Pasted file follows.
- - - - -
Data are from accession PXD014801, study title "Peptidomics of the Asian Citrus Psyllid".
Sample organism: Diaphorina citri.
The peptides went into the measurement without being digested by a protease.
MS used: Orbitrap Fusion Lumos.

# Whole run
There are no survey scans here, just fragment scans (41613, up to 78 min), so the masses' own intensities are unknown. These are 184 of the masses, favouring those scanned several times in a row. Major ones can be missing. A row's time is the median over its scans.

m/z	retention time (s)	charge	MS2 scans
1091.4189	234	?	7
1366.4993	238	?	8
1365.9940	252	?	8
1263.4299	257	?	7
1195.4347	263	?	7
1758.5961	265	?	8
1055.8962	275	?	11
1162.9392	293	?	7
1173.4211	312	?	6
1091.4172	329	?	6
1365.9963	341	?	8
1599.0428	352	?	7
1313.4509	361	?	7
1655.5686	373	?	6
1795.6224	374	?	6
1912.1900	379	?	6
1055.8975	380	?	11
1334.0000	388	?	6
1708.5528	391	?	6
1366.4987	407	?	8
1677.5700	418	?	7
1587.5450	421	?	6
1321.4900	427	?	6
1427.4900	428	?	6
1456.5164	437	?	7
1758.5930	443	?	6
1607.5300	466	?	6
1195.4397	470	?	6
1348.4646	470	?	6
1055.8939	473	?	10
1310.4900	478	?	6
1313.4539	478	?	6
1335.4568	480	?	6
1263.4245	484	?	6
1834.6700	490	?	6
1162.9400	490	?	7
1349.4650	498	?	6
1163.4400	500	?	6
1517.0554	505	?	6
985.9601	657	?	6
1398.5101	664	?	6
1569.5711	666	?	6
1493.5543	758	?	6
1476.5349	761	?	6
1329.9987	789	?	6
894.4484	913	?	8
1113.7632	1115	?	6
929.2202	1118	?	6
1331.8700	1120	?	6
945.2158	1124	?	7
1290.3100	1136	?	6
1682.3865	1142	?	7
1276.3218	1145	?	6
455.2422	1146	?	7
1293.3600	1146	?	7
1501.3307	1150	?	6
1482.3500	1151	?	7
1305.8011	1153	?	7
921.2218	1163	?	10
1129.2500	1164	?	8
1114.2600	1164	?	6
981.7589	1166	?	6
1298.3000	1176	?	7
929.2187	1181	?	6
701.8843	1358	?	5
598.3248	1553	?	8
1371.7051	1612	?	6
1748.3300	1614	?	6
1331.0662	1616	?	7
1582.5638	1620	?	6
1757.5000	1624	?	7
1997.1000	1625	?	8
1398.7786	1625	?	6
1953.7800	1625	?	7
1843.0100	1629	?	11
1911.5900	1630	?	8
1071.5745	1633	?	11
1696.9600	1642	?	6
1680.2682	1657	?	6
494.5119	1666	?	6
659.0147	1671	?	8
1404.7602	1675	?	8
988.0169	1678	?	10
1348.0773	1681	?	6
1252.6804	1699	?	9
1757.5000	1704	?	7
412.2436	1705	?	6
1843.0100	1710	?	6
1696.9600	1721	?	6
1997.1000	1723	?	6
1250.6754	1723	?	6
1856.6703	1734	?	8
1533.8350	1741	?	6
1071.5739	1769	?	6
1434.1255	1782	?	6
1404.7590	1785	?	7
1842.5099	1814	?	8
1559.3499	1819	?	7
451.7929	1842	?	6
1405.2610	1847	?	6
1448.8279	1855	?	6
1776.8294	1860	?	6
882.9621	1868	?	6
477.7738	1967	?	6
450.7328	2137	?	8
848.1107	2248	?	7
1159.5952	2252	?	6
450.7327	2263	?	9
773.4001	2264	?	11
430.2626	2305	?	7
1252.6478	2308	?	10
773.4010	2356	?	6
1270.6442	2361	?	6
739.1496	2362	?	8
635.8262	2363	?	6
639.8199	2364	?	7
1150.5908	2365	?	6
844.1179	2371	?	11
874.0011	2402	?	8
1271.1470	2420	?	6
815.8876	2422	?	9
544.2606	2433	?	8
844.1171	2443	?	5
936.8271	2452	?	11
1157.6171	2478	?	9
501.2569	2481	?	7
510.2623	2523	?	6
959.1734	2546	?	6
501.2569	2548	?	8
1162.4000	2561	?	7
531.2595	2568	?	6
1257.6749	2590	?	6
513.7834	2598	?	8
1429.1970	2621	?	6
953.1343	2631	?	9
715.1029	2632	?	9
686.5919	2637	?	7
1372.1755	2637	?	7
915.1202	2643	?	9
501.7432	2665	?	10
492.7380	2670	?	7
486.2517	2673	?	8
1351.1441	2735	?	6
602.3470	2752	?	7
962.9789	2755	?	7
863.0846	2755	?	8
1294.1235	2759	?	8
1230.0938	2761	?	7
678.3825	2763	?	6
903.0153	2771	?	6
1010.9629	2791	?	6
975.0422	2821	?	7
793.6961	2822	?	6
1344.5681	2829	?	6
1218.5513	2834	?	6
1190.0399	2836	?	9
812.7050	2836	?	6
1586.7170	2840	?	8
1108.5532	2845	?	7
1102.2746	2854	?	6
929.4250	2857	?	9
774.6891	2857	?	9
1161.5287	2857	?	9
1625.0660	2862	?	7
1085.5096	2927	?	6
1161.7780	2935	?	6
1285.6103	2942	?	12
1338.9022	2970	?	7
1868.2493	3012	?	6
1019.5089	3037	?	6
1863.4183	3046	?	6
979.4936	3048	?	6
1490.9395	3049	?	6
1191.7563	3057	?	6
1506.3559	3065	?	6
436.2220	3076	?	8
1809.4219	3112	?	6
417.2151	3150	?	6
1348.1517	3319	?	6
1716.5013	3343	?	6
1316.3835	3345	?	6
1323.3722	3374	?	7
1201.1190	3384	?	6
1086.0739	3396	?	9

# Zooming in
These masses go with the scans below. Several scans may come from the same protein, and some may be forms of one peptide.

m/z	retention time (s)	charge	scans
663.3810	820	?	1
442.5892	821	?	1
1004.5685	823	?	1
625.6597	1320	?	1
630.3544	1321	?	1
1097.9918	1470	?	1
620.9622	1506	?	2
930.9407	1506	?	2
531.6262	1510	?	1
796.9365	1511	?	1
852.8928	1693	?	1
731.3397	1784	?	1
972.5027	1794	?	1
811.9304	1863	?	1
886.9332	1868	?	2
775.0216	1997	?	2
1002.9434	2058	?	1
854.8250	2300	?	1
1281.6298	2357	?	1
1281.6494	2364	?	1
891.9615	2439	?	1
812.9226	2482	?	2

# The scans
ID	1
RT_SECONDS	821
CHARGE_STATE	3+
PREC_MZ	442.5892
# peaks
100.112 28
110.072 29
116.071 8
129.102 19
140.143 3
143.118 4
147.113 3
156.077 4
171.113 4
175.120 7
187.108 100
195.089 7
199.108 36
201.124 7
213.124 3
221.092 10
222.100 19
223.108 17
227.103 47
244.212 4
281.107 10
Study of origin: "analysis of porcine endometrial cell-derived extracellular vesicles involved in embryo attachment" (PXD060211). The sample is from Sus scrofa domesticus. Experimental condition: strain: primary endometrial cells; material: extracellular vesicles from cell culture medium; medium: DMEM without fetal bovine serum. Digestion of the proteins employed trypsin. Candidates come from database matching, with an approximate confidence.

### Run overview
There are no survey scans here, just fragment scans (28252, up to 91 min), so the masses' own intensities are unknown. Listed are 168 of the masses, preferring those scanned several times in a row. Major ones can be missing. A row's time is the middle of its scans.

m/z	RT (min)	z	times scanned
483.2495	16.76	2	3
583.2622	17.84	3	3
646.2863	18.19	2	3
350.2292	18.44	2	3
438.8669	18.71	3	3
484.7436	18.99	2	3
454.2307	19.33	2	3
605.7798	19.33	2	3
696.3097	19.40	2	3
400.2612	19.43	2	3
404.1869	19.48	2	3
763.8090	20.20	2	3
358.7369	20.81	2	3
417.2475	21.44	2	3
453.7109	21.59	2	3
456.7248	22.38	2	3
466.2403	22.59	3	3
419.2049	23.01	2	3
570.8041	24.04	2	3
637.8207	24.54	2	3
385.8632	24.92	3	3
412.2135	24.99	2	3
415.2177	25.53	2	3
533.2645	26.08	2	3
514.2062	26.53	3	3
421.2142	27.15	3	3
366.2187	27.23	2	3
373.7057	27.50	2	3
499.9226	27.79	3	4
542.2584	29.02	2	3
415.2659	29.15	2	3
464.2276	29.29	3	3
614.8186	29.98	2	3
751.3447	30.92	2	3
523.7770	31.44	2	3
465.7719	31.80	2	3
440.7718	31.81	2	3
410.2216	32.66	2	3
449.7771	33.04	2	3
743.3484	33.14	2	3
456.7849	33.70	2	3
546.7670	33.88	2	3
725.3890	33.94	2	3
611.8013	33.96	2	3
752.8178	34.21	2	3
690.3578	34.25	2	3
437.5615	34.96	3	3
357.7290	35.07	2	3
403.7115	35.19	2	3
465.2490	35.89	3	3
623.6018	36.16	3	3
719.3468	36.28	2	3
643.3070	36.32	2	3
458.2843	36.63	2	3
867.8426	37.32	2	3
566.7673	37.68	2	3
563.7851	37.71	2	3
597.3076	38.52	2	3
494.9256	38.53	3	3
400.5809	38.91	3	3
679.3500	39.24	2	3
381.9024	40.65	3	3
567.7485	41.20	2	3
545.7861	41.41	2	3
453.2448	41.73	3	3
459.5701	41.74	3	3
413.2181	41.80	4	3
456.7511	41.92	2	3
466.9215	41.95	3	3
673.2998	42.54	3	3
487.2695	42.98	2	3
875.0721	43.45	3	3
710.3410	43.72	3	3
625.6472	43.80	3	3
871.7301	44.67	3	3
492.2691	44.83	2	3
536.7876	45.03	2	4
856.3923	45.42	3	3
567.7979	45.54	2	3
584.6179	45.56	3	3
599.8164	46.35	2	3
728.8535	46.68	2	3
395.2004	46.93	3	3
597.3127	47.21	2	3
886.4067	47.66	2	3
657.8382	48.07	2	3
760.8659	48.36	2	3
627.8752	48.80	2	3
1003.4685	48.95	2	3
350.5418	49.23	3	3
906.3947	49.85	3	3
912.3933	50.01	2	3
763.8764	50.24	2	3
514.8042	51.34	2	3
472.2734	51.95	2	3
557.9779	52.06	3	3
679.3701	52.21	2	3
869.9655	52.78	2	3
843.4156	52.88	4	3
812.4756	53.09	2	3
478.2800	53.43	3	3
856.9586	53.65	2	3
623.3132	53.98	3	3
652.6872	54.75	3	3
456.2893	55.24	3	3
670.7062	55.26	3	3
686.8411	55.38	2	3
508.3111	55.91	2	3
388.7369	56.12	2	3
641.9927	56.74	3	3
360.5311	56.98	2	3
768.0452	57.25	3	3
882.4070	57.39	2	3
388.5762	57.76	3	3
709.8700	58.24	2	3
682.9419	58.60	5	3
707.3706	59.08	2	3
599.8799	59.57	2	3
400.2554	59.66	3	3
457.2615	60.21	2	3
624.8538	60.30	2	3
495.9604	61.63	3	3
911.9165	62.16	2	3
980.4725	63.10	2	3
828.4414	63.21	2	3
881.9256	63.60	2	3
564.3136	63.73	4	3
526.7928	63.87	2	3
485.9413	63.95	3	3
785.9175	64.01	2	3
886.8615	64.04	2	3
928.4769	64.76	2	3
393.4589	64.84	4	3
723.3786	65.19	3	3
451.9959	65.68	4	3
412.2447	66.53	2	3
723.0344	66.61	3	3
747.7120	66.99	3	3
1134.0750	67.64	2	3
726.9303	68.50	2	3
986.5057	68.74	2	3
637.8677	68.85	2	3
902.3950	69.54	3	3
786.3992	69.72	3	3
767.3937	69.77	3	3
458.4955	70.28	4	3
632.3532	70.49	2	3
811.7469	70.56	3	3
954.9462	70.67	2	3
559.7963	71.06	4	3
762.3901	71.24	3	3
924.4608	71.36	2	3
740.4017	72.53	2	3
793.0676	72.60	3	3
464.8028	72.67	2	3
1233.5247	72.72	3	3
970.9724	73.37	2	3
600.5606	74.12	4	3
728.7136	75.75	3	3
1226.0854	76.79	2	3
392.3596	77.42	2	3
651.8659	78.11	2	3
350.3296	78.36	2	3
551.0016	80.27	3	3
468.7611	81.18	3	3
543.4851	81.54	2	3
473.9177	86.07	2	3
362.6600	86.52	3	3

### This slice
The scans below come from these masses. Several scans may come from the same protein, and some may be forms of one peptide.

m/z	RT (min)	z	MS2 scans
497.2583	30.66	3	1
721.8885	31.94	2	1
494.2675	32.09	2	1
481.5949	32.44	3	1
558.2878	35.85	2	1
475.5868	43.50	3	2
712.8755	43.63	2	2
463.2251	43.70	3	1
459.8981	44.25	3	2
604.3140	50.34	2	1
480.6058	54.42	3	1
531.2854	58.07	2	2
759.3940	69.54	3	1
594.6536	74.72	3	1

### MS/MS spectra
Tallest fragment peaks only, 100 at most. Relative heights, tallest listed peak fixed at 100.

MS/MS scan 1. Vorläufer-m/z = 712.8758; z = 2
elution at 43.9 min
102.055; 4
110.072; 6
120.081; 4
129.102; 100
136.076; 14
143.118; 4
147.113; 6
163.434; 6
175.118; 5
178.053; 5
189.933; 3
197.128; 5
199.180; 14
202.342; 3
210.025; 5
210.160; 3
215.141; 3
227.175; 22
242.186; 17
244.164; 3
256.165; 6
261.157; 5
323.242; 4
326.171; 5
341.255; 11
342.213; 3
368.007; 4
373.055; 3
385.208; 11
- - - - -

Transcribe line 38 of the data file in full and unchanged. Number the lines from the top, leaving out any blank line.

1310.4900	478	?	6